Chronic liver disease is an all too common and growing problem in the developed world, with worldwide prevalence rates of around 20%.1 One such condition is cirrhosis, in which the liver is permanently scarred and in many cases can lead to liver failure.2 Grifols recognizes the huge potential for plasma-derived products to treat severe liver diseases.

Albumin and liver disease

Our increasing understanding of the multifactorial mechanism of action of albumin, the most abundant protein in plasma, provides vast potential to treat liver disease.

Taking into account the hemodynamics and systemic effects of albumin treatment, including the antioxidant and anti-inflammatory properties of this protein and its role in metabolite transportation,3-4 we’re using albumin therapies to manage different stages of cirrhosis and circumvent complications (including organ failure and systemic inflammation).



Phase 3 international study evaluating the use of continuous albumin administration in reverting cirrhosis progression.5 We have demonstrated that albumin dysfunction correlates with disease markers of cirrhosis,6 and recent clinical data have already shown an increase in albumin levels along with a reduction in systemic inflammation in patients with decompensated cirrhosis following albumin treatment.7

APACHE trial

APACHE trial

Phase 3 international study evaluating the use of therapeutic plasma exchange (TPE) with albumin replacement to remove endogenous and exogenous toxic substances in patients with acute-on-chronic liver failure to prolong their survival.8 In parallel, Grifols is conducting translational research to support this trial, providing key insights into the mechanisms of systemic inflammation, organ failure, and acute-on-chronic liver failure in cirrhosis.

Learn about our latest approved albumin portfolio innovation, a convenient, flexible easy-to-use albumin bag, here.

1 Moon AM, Singal AG, Tapper EB. Contemporary epidemiology of chronic liver disease and cirrhosis. Clin Gastroenterol Hepatol. 2020;18(12):2650-2666. doi: 10.1016/j.cgh.2019.07.060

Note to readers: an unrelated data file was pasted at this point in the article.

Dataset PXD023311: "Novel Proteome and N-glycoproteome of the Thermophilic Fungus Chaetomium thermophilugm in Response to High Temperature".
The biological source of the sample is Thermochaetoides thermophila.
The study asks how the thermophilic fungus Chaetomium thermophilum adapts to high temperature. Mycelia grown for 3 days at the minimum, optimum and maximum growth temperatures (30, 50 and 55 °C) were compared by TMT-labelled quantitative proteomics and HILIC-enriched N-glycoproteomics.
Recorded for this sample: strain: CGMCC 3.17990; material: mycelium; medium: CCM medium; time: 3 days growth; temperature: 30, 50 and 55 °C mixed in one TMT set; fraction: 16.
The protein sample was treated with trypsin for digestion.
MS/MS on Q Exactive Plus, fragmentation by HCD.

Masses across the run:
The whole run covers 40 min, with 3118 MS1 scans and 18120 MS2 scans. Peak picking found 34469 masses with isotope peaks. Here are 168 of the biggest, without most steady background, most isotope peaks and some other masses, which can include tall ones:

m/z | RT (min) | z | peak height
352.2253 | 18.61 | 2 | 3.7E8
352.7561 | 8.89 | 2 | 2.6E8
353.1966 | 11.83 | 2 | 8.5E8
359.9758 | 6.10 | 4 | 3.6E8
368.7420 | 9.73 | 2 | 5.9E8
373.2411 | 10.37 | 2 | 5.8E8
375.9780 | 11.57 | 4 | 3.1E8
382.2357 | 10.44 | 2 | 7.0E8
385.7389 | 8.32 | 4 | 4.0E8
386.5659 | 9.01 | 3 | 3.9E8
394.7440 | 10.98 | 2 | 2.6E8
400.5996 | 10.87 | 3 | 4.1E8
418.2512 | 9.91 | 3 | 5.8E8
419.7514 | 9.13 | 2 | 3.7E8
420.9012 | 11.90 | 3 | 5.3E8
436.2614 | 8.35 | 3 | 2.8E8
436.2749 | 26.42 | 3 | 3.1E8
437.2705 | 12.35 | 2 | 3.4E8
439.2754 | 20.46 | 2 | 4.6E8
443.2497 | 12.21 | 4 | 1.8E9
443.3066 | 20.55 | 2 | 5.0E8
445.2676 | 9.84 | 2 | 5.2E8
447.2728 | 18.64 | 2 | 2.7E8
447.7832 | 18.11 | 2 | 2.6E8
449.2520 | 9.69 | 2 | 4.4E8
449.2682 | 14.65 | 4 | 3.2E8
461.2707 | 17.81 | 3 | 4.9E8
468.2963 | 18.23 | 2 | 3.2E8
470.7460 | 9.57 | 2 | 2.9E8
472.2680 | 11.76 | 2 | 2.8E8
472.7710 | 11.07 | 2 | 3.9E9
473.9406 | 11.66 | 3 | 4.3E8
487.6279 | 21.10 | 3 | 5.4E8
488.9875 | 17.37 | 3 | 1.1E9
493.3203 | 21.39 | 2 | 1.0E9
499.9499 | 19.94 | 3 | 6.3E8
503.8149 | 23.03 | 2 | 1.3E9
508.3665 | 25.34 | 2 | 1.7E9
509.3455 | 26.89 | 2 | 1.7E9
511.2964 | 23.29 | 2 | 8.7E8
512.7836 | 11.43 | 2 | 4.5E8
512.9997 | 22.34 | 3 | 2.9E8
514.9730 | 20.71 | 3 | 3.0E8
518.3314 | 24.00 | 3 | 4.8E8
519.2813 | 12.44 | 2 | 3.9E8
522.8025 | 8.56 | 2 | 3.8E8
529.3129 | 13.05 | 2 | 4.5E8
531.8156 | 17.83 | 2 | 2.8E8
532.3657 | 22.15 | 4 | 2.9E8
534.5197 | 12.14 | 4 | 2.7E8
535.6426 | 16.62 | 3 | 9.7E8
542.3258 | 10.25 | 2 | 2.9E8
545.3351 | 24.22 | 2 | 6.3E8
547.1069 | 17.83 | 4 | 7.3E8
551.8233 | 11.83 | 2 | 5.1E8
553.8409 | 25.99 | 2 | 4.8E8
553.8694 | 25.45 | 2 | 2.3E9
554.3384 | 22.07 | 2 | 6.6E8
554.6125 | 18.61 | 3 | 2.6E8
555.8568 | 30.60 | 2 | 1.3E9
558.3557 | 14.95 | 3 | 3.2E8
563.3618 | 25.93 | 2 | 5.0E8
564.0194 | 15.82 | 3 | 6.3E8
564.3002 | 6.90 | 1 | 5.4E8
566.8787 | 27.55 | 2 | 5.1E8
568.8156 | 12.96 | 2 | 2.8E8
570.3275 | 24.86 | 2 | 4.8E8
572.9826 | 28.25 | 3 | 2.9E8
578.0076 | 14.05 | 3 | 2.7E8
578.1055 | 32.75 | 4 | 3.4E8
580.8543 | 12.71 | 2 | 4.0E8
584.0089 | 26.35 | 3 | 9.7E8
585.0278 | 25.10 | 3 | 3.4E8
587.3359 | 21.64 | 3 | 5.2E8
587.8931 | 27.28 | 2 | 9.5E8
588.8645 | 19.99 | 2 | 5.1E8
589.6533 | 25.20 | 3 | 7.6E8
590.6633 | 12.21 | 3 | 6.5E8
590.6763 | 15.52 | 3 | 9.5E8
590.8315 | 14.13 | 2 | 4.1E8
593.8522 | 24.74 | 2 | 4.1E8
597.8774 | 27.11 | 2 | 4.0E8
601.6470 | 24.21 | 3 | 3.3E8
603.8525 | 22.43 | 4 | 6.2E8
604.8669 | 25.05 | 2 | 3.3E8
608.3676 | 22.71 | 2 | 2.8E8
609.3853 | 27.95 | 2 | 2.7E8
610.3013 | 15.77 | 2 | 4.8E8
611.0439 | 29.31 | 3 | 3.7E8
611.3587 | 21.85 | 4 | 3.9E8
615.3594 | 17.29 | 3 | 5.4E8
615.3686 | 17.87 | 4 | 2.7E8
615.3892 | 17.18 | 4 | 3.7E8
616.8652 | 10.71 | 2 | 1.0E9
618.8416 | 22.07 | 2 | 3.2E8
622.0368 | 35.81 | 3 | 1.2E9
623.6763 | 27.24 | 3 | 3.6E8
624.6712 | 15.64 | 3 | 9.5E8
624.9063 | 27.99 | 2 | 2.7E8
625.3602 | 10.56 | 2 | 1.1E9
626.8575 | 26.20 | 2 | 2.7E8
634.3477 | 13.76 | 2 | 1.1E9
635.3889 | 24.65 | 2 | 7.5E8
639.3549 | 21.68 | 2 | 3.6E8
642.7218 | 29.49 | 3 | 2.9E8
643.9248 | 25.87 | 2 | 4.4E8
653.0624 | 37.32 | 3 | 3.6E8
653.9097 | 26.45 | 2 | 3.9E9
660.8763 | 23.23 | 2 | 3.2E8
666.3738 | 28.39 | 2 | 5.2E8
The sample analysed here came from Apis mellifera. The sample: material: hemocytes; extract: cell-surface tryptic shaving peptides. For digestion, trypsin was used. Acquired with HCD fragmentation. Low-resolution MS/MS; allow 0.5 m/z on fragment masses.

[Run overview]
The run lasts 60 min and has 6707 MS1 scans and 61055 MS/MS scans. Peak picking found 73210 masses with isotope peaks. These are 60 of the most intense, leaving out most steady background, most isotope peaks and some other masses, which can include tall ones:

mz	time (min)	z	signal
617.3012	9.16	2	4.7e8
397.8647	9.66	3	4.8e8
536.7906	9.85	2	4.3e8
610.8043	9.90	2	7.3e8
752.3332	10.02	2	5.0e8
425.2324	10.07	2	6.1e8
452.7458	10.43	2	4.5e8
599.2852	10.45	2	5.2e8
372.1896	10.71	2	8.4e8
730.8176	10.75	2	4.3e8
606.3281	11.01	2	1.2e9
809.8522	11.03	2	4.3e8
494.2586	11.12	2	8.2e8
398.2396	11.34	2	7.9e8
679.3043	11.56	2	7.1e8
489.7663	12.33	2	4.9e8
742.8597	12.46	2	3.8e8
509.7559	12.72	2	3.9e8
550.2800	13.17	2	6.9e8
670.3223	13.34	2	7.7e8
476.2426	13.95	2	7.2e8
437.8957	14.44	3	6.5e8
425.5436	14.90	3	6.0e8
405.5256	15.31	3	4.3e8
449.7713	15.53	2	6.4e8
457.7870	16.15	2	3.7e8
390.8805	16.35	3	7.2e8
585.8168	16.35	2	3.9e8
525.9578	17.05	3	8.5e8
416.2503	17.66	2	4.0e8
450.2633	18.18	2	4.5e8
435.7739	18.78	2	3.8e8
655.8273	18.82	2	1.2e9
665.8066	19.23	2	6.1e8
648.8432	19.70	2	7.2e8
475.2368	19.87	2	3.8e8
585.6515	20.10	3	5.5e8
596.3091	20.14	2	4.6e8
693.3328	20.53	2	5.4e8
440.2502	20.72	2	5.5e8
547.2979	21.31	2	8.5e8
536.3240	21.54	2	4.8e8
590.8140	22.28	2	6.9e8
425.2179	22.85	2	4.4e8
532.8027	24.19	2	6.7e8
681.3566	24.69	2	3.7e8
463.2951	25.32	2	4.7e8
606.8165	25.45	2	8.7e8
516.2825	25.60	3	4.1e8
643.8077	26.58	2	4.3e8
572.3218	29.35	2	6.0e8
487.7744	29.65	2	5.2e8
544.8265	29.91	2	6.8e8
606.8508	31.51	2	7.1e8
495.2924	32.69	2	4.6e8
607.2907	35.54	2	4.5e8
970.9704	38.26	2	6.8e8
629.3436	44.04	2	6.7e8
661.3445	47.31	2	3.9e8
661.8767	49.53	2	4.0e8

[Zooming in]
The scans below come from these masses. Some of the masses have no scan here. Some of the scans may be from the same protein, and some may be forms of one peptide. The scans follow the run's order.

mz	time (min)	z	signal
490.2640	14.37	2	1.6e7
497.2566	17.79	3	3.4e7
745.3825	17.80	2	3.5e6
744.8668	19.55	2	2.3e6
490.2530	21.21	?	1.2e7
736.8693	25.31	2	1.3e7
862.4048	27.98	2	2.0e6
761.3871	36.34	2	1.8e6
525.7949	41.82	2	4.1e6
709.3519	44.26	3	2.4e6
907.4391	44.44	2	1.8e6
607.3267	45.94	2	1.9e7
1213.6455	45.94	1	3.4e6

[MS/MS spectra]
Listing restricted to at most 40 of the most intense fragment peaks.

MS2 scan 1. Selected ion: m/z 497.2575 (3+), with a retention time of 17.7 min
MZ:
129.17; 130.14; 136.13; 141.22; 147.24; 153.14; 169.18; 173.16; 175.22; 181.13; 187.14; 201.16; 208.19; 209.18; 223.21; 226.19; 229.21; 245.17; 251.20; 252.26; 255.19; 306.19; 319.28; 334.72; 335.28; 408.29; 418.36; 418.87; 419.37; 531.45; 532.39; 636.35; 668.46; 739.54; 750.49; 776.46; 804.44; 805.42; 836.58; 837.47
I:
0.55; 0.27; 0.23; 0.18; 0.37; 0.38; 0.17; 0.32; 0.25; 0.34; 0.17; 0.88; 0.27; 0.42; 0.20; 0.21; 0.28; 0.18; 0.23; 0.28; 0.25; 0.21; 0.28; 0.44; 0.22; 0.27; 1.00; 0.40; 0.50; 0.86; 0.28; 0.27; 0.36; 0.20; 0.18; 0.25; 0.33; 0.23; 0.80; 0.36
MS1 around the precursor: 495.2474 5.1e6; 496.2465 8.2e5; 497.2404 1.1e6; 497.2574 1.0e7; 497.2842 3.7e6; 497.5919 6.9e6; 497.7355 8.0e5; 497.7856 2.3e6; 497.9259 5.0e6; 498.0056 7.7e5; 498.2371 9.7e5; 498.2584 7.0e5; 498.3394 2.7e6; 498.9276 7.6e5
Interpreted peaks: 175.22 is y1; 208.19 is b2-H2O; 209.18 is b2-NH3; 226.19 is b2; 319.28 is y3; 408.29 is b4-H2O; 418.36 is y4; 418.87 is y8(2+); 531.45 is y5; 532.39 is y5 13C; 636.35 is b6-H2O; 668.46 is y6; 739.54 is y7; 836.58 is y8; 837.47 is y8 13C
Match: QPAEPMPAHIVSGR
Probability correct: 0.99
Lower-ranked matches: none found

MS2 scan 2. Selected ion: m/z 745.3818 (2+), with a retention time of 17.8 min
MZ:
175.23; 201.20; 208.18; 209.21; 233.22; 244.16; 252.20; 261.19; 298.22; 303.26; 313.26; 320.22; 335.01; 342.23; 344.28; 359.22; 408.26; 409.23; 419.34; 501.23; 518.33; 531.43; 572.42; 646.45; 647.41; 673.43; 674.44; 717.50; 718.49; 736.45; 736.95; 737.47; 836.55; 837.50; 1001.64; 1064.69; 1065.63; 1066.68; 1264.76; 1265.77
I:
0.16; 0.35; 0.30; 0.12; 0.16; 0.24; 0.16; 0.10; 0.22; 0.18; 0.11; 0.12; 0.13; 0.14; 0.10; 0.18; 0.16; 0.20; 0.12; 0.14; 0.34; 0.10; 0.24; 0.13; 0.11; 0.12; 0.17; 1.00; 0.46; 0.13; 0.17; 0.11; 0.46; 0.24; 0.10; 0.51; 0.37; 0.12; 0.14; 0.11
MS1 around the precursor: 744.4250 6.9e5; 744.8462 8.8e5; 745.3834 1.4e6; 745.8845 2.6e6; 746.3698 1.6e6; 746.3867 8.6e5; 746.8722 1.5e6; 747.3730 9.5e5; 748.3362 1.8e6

2 López-Sánchez GN, Dóminguez-Pérez M, Uribe M, Nuño-Lámbarri N. The fibrogenic process and the unleashing of acute-on-chronic liver failure. Clin Mol Hepatol. 2020;26(1):7-15. doi: 10.3350/cmh.2019.0011

3 Duran-Güell M, Flores-Costa R, Casulleras M, et al. Albumin protects the liver from tumor necrosis factor α-induced immunopathology. FASEB J. 2021;35(2):e21365. doi:10.1096/fj.202001615RRR

4 Fanali G, di Masi A, Trezza V, Marino M, Fasano M, Ascenzi P. Human serum albumin: from bench to bedside. Mol Aspects Med. 2012;33(3):209-90. doi: 10.1016/j.mam.2011.12.002

5 Effects of long-term administration of human albumin in subjects with decompensated cirrhosis and ascites (PRECIOSA). identifier: NCT03451292. Accessed April 27, 2022.

6 Horrillo R, Mestre A, Ortiz AM, et al. Albumin dysfunction correlates with disease markers in patients with decompensated cirrhosis. Poster presented at: Virtual International Liver Conference™ 2021; June 23-26, 2021. Accessed April 28, 2022.

7 Fernández J, Clària J, Amorós A, et al. Effects of albumin treatment on systemic and portal hemodynamics and systemic inflammation in patients with decompensated cirrhosis. Gastroenterology. 2019;157(1):149-162. doi: 10.1053/j.gastro.2019.03.021

8 Short-term survival of subjects with acute-on-chronic liver failure after plasma exchange with human serum albumin 5% (APACHE). identifier: NCT03702920. Accessed April 27, 2022.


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